Echoing the sentiment, Jennifer Bush, a representative from the WIL Committee, expressed that it wasn’t until adulthood, not until she watched her own daughter’s sports practices, that the realization that sports could become more than just a hobby was had.
“I watched the coach bring the players together as a team and a lightbulb went off – this is where we learn what it is we do in business!”
The rest of the panelists, Kiesha Brown (Assistant Athletic Director, The Galloway School), Anna Fuhr (All American member, Varsity Women’s Tennis Team, Emory University), Dr. Jennifer Gerz-Escandon, (Director, National Scholarships and Fellowships, Georgia State University Honors College), and Alina Lee (8th highest ranked female junior golfer in the U.S. at age 14, now an attorney with Morris Manning), couldn’t agree more.
All referenced the two main components of athletics, camaraderie and competition, as defining forces that helped shape the type of women they became and are still becoming. Confidence, teamwork (“a sisterhood that I wasn’t getting from my biological family”), and an outstanding work ethic were all instilled at a very young age and greatly affected the women as they entered the work force.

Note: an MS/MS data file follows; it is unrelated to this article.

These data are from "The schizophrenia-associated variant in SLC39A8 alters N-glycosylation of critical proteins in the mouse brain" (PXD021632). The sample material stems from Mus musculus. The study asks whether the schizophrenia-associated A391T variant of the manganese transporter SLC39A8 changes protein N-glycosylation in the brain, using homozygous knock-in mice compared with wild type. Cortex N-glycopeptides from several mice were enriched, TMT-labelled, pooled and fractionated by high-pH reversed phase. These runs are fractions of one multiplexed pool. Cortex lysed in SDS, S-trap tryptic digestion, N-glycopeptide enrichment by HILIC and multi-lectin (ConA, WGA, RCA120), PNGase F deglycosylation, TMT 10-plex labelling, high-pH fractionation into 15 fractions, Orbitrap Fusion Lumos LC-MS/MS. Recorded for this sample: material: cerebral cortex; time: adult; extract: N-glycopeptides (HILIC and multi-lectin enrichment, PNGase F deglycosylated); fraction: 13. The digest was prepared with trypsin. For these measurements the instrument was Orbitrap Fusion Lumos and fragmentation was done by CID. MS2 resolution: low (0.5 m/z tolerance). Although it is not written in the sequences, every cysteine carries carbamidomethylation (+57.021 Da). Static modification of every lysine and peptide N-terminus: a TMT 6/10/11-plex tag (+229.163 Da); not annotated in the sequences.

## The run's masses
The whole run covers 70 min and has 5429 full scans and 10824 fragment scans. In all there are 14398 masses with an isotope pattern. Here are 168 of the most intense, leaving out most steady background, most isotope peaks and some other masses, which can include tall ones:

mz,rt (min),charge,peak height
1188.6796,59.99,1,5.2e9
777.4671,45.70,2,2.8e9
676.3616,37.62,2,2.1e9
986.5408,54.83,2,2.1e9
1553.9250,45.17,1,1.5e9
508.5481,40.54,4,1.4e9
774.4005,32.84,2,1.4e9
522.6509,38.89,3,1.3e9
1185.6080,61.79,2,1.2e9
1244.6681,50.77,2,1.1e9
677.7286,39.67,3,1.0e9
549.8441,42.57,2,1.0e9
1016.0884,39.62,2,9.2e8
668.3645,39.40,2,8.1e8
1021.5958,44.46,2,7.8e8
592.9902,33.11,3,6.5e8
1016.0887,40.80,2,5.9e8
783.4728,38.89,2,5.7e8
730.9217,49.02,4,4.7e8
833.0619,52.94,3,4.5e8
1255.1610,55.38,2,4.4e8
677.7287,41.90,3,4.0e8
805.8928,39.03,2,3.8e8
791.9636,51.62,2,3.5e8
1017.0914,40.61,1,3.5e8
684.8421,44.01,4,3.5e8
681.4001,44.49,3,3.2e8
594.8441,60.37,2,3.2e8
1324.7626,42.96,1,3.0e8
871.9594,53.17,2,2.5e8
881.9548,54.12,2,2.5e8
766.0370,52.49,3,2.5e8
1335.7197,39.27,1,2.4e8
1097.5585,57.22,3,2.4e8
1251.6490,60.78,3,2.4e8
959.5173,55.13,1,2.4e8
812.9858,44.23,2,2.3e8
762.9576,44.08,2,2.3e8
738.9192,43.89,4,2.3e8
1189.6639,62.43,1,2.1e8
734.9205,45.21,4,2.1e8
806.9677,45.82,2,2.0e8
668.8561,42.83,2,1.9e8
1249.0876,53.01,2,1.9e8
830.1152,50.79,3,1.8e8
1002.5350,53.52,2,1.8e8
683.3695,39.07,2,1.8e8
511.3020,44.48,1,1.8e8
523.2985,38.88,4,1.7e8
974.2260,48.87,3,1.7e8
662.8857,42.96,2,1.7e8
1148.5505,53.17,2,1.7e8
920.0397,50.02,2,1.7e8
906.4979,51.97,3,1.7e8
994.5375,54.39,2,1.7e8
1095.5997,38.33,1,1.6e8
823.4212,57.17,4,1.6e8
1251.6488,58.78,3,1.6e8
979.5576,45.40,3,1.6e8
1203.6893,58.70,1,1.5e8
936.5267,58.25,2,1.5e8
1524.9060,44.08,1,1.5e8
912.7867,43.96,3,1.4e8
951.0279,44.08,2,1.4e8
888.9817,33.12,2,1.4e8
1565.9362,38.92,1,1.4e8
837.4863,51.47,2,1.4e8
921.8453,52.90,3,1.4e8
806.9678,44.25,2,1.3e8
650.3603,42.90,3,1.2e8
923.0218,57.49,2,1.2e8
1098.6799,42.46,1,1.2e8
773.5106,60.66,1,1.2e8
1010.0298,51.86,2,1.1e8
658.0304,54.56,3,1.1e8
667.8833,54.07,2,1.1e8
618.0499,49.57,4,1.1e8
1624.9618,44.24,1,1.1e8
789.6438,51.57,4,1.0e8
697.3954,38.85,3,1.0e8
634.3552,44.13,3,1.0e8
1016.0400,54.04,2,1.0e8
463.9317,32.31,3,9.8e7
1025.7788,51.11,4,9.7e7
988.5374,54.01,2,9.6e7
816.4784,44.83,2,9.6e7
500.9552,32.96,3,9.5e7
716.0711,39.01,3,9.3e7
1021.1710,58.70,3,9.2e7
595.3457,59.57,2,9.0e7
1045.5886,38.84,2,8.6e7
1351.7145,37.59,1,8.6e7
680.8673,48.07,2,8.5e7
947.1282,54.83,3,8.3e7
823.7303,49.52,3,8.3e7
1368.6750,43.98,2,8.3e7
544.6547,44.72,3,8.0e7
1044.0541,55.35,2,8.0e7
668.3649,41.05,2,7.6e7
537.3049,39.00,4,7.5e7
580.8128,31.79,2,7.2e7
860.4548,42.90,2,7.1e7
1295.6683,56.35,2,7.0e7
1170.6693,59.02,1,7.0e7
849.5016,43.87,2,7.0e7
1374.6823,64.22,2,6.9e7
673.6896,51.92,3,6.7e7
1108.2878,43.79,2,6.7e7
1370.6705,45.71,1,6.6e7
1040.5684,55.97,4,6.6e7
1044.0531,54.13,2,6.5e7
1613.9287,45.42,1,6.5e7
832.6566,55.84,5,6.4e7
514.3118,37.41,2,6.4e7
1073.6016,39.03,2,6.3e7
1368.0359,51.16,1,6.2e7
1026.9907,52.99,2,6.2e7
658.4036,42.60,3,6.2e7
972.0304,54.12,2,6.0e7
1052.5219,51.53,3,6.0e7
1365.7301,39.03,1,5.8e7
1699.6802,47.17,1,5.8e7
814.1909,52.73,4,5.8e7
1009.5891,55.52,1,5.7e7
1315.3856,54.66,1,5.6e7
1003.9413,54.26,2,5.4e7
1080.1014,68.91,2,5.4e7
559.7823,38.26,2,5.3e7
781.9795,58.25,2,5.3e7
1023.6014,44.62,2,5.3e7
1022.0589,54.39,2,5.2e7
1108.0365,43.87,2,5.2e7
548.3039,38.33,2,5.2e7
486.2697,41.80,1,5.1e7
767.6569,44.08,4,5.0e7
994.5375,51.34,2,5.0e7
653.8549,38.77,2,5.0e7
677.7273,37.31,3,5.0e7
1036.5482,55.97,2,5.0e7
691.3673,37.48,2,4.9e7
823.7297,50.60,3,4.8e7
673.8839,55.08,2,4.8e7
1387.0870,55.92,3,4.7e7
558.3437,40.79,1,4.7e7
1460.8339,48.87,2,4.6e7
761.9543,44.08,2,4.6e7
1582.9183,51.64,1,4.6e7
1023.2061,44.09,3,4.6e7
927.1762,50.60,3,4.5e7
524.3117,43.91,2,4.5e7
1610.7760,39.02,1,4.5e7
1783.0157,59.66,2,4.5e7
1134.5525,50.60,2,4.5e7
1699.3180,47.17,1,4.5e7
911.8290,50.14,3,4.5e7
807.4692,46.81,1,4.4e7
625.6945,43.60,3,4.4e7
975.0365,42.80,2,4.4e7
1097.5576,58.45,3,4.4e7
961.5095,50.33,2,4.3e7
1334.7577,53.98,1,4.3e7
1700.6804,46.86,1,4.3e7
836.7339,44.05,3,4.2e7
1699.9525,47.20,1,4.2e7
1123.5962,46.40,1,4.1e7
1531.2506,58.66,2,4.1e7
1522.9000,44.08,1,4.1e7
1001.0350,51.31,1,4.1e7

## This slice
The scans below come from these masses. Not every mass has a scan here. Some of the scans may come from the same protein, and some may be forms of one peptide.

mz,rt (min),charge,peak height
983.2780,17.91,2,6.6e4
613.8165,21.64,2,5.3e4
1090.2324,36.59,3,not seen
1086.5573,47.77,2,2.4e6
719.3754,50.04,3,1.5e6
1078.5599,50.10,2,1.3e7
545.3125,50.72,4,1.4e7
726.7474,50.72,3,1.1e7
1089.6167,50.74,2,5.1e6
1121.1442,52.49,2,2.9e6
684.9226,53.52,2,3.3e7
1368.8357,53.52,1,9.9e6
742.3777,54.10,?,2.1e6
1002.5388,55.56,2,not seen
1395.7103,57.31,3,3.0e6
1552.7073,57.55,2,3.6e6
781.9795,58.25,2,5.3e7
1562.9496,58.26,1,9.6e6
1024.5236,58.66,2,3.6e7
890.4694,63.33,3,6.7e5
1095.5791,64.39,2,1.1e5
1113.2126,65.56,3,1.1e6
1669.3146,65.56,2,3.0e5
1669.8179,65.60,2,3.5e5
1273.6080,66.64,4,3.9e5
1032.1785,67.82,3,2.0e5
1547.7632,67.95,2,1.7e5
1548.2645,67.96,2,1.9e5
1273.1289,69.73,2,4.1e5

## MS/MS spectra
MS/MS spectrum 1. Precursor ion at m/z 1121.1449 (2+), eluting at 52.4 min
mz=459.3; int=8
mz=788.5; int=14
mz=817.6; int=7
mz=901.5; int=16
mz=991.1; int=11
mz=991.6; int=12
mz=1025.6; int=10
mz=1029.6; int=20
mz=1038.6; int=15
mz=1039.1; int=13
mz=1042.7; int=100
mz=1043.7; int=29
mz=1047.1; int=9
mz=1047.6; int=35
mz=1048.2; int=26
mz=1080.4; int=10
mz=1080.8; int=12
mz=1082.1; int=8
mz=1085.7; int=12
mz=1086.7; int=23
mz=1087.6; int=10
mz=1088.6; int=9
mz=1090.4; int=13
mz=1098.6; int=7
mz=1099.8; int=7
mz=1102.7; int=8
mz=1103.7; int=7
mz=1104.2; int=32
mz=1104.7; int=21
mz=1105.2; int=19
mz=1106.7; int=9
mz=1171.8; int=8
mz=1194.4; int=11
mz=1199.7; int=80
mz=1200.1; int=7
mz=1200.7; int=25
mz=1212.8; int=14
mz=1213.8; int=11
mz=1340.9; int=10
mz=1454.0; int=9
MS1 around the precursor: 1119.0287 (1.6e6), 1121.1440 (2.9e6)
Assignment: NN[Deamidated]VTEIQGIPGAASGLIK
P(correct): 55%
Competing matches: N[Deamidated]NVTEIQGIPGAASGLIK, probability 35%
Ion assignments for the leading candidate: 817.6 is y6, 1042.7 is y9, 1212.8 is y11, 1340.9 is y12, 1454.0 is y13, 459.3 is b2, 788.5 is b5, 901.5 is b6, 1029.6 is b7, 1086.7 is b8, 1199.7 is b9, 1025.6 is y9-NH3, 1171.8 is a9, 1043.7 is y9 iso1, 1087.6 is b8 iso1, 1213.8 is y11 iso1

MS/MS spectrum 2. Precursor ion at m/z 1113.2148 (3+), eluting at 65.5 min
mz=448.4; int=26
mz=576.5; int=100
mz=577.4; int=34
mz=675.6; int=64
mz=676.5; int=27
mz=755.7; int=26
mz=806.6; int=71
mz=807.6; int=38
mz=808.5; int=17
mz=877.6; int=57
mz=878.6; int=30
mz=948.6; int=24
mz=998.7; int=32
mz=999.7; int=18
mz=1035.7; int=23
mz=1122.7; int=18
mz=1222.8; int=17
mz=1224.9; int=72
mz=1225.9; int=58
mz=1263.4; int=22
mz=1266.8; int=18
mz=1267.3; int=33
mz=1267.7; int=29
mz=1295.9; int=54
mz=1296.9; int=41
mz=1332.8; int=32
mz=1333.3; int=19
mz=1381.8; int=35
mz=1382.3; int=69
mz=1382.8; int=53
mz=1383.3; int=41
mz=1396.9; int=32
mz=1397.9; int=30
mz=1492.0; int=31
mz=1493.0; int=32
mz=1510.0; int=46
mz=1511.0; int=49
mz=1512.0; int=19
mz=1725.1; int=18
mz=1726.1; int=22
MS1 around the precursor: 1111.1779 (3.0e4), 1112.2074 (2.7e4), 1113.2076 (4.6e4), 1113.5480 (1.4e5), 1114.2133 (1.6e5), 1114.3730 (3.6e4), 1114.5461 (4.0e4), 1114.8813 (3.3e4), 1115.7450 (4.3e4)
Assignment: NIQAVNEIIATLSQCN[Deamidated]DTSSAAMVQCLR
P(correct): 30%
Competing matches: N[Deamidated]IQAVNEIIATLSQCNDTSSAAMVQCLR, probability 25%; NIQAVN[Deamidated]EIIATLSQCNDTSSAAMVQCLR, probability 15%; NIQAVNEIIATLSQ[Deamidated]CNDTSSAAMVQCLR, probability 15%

Certainly, at any point in life, whether later in adulthood or childhood, there is no right or wrong time to take up a sport; what is important is that it enhances that life, not diminishes.
Fuhr, still a student at Emory University, explained it thus. “Being able to compete, to work for something, and then to see that work come to life and to interact with friends – that’s what makes playing a sport fun.”
A word not readily associated with winning is precisely – and somewhat surprisingly – the one thing the panel emphasized to parents as being of greatest importance.
“Encourage kids to explore! Whether it’s dance, music, or sports. Don’t force them to specialize. It’s important that parents expose them to different things so that they can see what they like,” shared Taylor. “It’s easy to tell [the child] what they did wrong. Tell them what they did right! Be their parent. They already have a coach. And, unfortunately, I have seen a lot of parents force their kids to play sports.”